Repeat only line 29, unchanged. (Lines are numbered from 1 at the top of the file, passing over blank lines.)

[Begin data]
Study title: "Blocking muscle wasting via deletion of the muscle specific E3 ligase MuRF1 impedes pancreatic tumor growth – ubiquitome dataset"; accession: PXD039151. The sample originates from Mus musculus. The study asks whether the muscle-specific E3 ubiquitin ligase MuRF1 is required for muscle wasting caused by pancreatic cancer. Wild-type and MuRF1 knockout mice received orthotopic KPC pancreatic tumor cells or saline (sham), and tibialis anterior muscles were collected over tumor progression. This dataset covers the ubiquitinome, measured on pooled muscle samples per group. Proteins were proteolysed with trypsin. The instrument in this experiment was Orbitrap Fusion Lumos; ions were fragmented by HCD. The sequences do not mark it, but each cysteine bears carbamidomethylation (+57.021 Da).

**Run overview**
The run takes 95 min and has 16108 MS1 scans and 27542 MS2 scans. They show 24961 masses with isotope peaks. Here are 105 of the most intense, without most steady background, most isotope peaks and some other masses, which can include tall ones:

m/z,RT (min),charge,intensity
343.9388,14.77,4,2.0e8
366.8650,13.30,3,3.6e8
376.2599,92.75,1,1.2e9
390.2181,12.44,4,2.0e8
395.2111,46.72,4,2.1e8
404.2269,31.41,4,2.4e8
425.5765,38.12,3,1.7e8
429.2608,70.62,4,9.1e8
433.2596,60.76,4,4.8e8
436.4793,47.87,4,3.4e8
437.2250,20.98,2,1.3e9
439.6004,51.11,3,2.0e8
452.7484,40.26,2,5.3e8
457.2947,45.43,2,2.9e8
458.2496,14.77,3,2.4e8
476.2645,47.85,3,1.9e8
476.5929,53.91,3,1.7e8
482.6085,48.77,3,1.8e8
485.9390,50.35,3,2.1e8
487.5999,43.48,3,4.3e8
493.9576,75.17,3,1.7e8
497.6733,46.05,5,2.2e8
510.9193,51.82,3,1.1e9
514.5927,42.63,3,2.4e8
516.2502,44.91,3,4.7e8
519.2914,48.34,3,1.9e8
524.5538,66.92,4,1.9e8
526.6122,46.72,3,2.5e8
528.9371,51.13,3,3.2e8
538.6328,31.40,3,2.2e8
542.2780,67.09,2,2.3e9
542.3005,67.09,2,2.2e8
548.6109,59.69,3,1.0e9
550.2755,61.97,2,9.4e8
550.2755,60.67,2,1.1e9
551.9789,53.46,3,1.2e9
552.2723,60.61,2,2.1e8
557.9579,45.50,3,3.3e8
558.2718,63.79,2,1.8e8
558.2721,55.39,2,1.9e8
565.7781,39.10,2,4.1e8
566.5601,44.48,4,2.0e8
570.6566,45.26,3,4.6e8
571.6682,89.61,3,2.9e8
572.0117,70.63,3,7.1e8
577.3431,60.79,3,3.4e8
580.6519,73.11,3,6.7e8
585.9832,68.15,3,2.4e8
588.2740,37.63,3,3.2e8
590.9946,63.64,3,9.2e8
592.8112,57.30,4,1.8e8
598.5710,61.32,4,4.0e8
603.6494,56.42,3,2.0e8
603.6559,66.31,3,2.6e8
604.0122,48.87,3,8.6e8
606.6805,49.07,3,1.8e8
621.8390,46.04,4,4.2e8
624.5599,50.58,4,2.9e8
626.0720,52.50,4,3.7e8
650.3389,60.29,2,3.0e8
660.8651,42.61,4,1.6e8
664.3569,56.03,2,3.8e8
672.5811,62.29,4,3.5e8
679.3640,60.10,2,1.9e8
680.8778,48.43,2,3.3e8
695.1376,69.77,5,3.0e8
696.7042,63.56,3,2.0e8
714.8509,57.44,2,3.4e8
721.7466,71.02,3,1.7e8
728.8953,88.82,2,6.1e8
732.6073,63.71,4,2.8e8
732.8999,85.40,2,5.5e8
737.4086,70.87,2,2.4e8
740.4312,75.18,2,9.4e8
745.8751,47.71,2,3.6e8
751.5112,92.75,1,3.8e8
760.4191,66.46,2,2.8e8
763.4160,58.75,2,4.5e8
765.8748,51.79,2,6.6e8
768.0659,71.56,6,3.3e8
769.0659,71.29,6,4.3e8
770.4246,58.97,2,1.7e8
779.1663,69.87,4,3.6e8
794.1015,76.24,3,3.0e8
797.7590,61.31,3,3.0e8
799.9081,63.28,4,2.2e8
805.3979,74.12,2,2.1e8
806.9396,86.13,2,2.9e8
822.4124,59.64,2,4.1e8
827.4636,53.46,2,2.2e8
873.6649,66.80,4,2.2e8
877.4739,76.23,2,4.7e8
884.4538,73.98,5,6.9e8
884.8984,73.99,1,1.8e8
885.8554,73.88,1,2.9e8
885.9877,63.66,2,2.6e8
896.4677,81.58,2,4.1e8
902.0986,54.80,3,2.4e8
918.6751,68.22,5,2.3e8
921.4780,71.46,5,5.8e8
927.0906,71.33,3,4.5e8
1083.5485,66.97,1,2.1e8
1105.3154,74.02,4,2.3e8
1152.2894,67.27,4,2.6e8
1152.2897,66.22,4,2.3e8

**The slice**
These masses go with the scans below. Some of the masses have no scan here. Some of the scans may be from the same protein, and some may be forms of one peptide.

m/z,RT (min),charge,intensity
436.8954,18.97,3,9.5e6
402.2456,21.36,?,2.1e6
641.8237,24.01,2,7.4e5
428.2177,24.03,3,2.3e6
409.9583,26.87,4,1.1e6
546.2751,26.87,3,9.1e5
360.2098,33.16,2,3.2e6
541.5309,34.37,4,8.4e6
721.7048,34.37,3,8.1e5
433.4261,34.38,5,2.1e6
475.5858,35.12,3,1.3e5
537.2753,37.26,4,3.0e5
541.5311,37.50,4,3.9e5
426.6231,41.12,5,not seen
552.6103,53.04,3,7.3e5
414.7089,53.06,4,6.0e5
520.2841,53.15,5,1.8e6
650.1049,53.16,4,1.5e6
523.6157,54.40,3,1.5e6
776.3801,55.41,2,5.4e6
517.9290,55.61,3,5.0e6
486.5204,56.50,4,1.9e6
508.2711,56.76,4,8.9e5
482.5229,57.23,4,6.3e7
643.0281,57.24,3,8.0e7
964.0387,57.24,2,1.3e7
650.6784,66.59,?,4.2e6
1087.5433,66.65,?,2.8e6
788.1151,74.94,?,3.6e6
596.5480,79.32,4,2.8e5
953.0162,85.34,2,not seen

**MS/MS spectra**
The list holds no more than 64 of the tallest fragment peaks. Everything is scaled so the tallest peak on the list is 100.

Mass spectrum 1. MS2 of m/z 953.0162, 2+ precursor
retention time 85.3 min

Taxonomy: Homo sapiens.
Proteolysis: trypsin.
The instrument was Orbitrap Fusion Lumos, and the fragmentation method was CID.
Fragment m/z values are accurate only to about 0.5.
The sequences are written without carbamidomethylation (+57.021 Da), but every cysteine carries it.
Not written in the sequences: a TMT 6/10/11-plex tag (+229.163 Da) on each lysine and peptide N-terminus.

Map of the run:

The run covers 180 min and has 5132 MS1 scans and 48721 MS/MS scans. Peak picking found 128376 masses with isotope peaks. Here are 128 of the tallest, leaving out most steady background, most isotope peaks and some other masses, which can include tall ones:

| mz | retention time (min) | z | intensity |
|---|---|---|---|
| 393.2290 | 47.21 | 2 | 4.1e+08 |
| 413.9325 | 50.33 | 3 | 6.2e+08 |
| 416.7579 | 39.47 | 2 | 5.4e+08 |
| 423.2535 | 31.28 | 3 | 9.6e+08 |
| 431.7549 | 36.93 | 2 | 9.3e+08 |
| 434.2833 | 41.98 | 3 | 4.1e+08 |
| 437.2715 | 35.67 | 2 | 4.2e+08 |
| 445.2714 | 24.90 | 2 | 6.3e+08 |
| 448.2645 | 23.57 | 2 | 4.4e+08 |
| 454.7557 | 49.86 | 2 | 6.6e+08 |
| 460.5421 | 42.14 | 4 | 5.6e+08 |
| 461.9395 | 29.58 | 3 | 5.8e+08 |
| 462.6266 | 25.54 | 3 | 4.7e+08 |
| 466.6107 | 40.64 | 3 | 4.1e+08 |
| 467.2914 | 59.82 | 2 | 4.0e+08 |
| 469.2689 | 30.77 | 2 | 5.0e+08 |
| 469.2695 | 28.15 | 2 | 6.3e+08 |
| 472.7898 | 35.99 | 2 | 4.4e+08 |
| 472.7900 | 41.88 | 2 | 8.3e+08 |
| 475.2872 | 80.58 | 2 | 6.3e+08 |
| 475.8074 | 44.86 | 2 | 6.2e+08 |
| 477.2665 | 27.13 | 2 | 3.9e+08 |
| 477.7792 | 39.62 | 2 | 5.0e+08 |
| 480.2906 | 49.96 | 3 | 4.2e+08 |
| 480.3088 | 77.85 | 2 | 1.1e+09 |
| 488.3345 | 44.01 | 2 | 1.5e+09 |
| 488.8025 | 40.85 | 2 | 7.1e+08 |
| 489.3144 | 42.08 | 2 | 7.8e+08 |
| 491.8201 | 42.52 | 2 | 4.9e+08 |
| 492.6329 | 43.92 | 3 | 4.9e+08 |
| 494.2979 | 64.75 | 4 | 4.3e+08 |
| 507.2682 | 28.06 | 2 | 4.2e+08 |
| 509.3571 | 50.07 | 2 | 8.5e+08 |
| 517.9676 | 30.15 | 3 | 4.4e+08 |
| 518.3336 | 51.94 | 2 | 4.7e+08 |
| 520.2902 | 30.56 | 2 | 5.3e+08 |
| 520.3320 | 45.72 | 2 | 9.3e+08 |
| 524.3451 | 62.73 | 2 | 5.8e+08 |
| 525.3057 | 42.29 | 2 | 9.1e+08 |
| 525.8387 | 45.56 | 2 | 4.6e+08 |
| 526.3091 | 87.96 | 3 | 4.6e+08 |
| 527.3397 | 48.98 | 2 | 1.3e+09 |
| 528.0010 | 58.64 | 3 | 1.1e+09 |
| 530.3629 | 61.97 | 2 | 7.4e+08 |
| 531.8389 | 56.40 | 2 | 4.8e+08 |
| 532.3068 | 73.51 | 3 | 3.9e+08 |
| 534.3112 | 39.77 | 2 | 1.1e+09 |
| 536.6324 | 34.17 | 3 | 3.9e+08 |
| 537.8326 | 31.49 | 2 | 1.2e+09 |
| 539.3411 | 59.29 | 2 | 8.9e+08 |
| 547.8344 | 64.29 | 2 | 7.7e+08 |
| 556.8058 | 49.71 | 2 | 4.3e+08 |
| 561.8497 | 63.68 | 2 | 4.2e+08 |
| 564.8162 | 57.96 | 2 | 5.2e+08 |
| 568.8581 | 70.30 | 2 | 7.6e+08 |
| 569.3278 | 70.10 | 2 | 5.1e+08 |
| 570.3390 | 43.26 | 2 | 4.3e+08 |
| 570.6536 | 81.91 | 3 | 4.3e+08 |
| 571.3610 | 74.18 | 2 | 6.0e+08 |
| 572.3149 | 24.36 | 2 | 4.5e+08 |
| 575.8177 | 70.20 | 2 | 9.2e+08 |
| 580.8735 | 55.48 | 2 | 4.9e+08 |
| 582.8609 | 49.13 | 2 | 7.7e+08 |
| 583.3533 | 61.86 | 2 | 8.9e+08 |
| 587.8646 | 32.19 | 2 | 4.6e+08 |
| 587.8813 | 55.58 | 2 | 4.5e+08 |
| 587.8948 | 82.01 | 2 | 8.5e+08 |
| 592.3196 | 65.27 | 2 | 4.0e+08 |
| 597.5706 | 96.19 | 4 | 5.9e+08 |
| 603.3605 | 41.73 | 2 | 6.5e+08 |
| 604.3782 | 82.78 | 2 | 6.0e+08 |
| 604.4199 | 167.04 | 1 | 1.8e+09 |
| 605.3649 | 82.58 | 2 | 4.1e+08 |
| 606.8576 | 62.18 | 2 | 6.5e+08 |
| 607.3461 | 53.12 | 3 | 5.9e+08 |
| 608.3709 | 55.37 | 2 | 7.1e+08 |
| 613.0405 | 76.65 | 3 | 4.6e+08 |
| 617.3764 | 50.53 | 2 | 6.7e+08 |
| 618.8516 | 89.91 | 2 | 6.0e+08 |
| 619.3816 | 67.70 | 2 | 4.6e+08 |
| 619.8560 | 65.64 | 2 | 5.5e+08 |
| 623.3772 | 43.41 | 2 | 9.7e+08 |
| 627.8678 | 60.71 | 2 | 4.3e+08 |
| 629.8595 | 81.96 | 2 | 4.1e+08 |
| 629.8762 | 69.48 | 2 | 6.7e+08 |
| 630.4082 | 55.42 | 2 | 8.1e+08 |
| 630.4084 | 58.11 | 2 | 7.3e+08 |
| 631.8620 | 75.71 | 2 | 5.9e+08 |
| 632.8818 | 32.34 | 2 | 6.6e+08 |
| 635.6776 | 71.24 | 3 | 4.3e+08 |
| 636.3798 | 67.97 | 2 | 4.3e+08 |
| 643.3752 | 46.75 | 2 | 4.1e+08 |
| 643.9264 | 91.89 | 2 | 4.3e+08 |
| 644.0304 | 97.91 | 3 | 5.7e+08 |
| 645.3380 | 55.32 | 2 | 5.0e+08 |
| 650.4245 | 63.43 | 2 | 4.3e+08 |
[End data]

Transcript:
516.2502,44.91,3,4.7e8